This thesis addresses the problem of causal asymmetry. This problem may be characterized as follows: what is the relation R such that if an event c causes an event e c bears relation R to e but e does not bear relation R to e. The traditional Humean account of causal asymmetry is that "R" may be replaced by "temporally prior." Difficulties with this account based on consideration of cases of simultaneous causation and backward causation have given rise to non-Humean (...) accounts of causal asymmetry. This dissertation analyzes some of these difficulties along with various non-Humean approaches. I offer a new theory of causal asymmetry which does not depend upon the temporal priority of causes to their effects and which differs from any of the other theories available. ;In chapter one the problem of causal asymmetry is clarified. This problem is distinguished from related issues. At the same time, I articulate the various philosophical considerations which bear on the scope and importance of this problem. I also state what I take to be the conditions an adequate account of causal asymmetry must satisfy. In the second chapter I discuss the classical Humean analysis of causal priority in terms of temporal priority. It is argued that arguments which have been put forward to show that backwards causation is logically impossible are unconvincing and that there are cases of simultaneous causation. In the third chapter the manipulability theory of causation is treated. Various formulations of this theory, from the most anthropomorphic to the least anthropomorphic are treated as they bear on the problem of causal asymmetry. Manipulability theory is found to be inadequate. ;In chapter four counterfactual theories of causation are considered. A number of counterexamples to these theories are presented and developed. In chapter five, two views which are grouped under "regularity theory" are analyzed and criticized: those of Bromberger and Berofsky. Mackie's earlier and later accounts of causal asymmetry along with Sanford's view are discussed in chapter six. In chapter seven, Erik Brown's recent view is considered alongside "transference theory." In the final chapter I develop a new theory of causal priority which utilizes the "circumstantial" character of the causal relation in accounting for causal asymmetry. (shrink)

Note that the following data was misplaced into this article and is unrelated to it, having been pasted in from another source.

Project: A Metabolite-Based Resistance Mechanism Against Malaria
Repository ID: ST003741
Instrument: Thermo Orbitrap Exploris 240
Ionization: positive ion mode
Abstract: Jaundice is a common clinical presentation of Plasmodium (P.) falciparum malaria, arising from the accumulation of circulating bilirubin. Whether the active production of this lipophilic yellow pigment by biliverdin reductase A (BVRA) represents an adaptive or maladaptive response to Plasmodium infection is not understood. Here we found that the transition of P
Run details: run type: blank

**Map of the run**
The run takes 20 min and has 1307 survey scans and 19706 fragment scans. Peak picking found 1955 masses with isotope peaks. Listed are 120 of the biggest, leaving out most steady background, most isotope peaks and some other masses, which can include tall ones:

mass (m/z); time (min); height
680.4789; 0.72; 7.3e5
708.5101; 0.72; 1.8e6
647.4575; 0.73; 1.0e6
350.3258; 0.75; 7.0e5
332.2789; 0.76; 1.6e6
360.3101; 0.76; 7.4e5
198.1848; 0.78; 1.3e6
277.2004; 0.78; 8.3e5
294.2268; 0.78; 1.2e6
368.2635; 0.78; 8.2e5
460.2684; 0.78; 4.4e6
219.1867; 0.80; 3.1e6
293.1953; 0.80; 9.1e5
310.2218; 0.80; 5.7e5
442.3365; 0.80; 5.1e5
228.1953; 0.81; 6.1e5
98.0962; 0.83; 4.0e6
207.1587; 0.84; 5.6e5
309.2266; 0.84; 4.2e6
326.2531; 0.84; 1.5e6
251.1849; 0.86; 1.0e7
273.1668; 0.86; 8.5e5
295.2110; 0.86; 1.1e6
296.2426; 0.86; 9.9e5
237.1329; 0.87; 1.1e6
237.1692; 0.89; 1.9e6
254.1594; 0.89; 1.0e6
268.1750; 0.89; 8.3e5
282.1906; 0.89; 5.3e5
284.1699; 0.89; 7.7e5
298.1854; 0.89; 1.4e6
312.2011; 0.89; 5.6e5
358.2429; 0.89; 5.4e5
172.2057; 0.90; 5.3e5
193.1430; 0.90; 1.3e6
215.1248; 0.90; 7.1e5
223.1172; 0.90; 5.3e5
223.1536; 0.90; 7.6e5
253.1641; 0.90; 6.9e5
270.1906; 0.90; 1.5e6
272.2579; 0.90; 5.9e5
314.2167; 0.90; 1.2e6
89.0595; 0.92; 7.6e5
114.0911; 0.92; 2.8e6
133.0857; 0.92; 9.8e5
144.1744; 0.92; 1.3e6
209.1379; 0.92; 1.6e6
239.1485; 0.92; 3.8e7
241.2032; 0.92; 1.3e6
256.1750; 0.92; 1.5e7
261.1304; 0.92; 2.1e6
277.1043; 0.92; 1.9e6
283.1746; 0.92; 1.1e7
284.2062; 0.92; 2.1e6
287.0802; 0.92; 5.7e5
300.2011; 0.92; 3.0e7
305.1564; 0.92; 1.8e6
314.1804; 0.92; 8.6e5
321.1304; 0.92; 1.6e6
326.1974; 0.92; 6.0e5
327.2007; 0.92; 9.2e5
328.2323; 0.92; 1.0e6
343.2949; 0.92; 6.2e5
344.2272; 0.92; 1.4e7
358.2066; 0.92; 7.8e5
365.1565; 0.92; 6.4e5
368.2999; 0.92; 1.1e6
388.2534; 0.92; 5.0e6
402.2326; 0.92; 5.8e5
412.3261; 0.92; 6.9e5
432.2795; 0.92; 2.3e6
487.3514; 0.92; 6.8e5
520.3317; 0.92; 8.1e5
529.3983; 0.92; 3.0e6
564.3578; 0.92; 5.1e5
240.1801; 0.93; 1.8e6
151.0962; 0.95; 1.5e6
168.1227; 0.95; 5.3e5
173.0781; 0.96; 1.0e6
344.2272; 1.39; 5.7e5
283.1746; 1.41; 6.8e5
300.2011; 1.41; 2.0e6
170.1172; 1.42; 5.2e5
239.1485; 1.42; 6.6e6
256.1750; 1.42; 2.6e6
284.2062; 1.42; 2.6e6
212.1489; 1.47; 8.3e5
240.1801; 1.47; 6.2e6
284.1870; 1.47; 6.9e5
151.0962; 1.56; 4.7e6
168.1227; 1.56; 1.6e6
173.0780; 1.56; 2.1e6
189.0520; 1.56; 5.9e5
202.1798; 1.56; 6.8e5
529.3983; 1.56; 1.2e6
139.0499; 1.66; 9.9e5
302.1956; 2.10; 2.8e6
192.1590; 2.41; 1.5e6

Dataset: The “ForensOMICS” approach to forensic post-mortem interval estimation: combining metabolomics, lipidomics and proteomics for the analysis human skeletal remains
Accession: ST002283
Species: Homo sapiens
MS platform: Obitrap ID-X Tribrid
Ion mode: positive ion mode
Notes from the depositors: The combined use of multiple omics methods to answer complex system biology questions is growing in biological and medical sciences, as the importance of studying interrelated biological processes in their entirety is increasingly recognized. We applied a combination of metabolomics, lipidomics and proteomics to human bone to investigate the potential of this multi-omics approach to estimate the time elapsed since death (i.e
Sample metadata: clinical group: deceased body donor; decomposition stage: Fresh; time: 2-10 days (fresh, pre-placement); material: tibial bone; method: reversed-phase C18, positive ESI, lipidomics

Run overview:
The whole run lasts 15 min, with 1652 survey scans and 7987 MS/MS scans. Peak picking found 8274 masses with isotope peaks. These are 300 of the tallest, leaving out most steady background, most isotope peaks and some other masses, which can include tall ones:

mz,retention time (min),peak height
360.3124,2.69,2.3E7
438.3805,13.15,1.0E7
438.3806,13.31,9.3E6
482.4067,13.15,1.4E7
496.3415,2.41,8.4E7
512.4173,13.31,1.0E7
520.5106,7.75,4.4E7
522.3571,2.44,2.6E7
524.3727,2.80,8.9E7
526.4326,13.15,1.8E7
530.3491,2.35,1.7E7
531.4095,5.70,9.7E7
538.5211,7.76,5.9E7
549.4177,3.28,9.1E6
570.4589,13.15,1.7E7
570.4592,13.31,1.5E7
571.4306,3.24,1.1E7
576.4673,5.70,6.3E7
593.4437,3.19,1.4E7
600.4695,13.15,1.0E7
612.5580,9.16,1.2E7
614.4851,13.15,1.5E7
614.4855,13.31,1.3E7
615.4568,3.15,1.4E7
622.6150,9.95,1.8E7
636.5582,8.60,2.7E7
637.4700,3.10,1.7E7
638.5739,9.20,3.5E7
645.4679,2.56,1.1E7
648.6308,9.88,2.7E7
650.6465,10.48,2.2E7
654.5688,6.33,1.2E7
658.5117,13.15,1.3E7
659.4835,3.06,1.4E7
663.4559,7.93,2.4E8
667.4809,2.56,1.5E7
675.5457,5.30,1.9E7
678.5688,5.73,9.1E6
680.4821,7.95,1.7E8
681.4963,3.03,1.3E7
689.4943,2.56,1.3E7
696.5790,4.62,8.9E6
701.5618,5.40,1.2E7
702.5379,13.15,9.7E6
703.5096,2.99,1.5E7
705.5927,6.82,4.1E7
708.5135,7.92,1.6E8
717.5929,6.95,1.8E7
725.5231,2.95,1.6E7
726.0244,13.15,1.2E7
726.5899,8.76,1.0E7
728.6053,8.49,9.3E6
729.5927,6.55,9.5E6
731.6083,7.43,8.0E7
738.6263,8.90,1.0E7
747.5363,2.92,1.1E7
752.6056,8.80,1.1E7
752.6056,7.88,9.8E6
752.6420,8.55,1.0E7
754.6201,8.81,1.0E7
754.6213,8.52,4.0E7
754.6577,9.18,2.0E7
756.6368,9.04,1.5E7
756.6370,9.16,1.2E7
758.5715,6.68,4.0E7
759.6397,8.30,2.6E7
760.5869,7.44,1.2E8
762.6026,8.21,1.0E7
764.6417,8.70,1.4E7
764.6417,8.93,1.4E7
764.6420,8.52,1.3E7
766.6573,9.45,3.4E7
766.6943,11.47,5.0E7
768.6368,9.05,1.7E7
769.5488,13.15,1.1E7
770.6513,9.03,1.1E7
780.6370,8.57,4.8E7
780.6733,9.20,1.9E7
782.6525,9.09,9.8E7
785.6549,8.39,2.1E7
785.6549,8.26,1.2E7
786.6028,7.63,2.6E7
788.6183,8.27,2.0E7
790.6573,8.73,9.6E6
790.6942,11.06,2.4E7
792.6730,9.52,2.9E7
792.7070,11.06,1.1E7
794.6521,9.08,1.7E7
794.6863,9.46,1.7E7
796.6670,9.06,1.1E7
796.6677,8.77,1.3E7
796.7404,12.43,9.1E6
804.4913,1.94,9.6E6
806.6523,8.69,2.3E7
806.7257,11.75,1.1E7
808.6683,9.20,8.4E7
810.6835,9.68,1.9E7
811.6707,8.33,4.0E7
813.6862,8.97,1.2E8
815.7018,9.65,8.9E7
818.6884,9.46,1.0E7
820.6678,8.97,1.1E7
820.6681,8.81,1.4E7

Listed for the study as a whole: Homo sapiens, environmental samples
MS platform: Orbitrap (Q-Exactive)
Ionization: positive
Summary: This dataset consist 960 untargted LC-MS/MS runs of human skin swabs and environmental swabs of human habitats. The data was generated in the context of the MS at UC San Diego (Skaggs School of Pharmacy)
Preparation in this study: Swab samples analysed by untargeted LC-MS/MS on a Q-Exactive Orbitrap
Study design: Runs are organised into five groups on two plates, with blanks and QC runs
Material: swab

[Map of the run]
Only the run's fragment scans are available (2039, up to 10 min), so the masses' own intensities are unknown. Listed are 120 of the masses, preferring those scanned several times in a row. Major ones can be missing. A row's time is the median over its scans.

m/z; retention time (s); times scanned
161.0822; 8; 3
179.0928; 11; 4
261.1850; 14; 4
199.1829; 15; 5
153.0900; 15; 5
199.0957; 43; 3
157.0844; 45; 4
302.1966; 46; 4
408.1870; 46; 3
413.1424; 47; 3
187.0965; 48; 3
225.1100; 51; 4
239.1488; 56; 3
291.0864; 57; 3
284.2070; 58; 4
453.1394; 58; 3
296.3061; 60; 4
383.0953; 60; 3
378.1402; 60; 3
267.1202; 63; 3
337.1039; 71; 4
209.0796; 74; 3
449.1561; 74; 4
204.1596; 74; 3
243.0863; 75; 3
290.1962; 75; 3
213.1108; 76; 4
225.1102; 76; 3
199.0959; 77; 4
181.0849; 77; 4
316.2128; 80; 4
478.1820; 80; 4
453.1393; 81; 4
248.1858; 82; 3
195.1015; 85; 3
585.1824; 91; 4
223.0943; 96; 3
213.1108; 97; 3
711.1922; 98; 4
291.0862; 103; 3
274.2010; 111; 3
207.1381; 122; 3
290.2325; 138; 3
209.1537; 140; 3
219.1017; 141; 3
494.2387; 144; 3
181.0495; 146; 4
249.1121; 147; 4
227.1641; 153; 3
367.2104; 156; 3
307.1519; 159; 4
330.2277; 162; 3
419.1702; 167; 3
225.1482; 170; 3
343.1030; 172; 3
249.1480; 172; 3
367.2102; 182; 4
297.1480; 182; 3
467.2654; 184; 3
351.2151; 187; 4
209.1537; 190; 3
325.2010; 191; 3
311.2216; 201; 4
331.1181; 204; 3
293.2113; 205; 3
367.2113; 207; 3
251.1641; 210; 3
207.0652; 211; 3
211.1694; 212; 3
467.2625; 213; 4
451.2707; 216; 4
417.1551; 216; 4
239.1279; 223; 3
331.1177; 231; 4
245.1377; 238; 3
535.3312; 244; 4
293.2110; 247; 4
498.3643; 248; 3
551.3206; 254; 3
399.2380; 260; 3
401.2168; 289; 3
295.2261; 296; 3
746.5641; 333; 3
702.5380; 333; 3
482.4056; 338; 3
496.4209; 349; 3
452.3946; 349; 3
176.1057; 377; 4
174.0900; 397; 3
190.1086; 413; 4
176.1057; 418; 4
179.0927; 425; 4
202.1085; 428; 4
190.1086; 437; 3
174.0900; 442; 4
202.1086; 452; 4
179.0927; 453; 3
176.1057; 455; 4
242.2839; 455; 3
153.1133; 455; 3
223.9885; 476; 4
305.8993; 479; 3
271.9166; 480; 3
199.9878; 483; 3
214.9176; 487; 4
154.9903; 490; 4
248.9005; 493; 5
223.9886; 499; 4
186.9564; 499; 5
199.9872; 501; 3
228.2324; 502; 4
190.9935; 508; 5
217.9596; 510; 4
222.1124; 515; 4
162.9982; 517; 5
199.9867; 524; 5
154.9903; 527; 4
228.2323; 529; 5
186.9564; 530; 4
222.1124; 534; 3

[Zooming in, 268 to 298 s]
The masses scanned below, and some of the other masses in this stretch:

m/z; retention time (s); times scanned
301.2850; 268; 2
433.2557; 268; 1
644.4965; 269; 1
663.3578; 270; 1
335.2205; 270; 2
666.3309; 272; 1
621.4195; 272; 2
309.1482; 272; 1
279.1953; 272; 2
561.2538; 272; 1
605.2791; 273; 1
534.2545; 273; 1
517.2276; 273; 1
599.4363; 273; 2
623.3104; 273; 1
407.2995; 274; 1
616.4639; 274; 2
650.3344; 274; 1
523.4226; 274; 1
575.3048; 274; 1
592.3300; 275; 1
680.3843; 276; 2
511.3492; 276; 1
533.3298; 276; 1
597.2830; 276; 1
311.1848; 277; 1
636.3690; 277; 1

Johansson, in “Parfit on Fission,” rejects Parfit’s thesis that fission demonstrates that identity does not matter in survival based on the following assumption (call the person who fissions, “Mr. Fissiony” and the fission products, “Lefty” and “Righty”): It is determinately true that Mr. Fissiony is identical to Lefty or that he is identical to Righty, but it is indeterminate whether Mr. Fissiony is identical to Lefty and it is indeterminate whether Mr. Fissiony is identical to Righty. Johansson argues that there (...) are identity-based answers to the following questions that apply in fission case: (Future Time) Concerning any future time, what matters in my relation to it? (Future Person) Concerning any future individual, what matters in my relation to him? The identity-based answers are these: (Future Time Answer) That I am identical with someone at that time. (Future Person Answer) That it is not false that I and that future individual are identical and that this relation of it not being false that we are identical is not close to not obtaining. I argue that the combination of these answers is inconsistent with the implication that if person C1 at t1 stands in the mattering relation to person C2 at t2, then C1 gets what matters with respect to t2 and that the degree to which the relation specified in Future Person Answer holds between Mr. Fissiony and Lefty in the fission case does not match up to the degree to which Mr. Fissiony gets what matters with respect to Lefty. (shrink)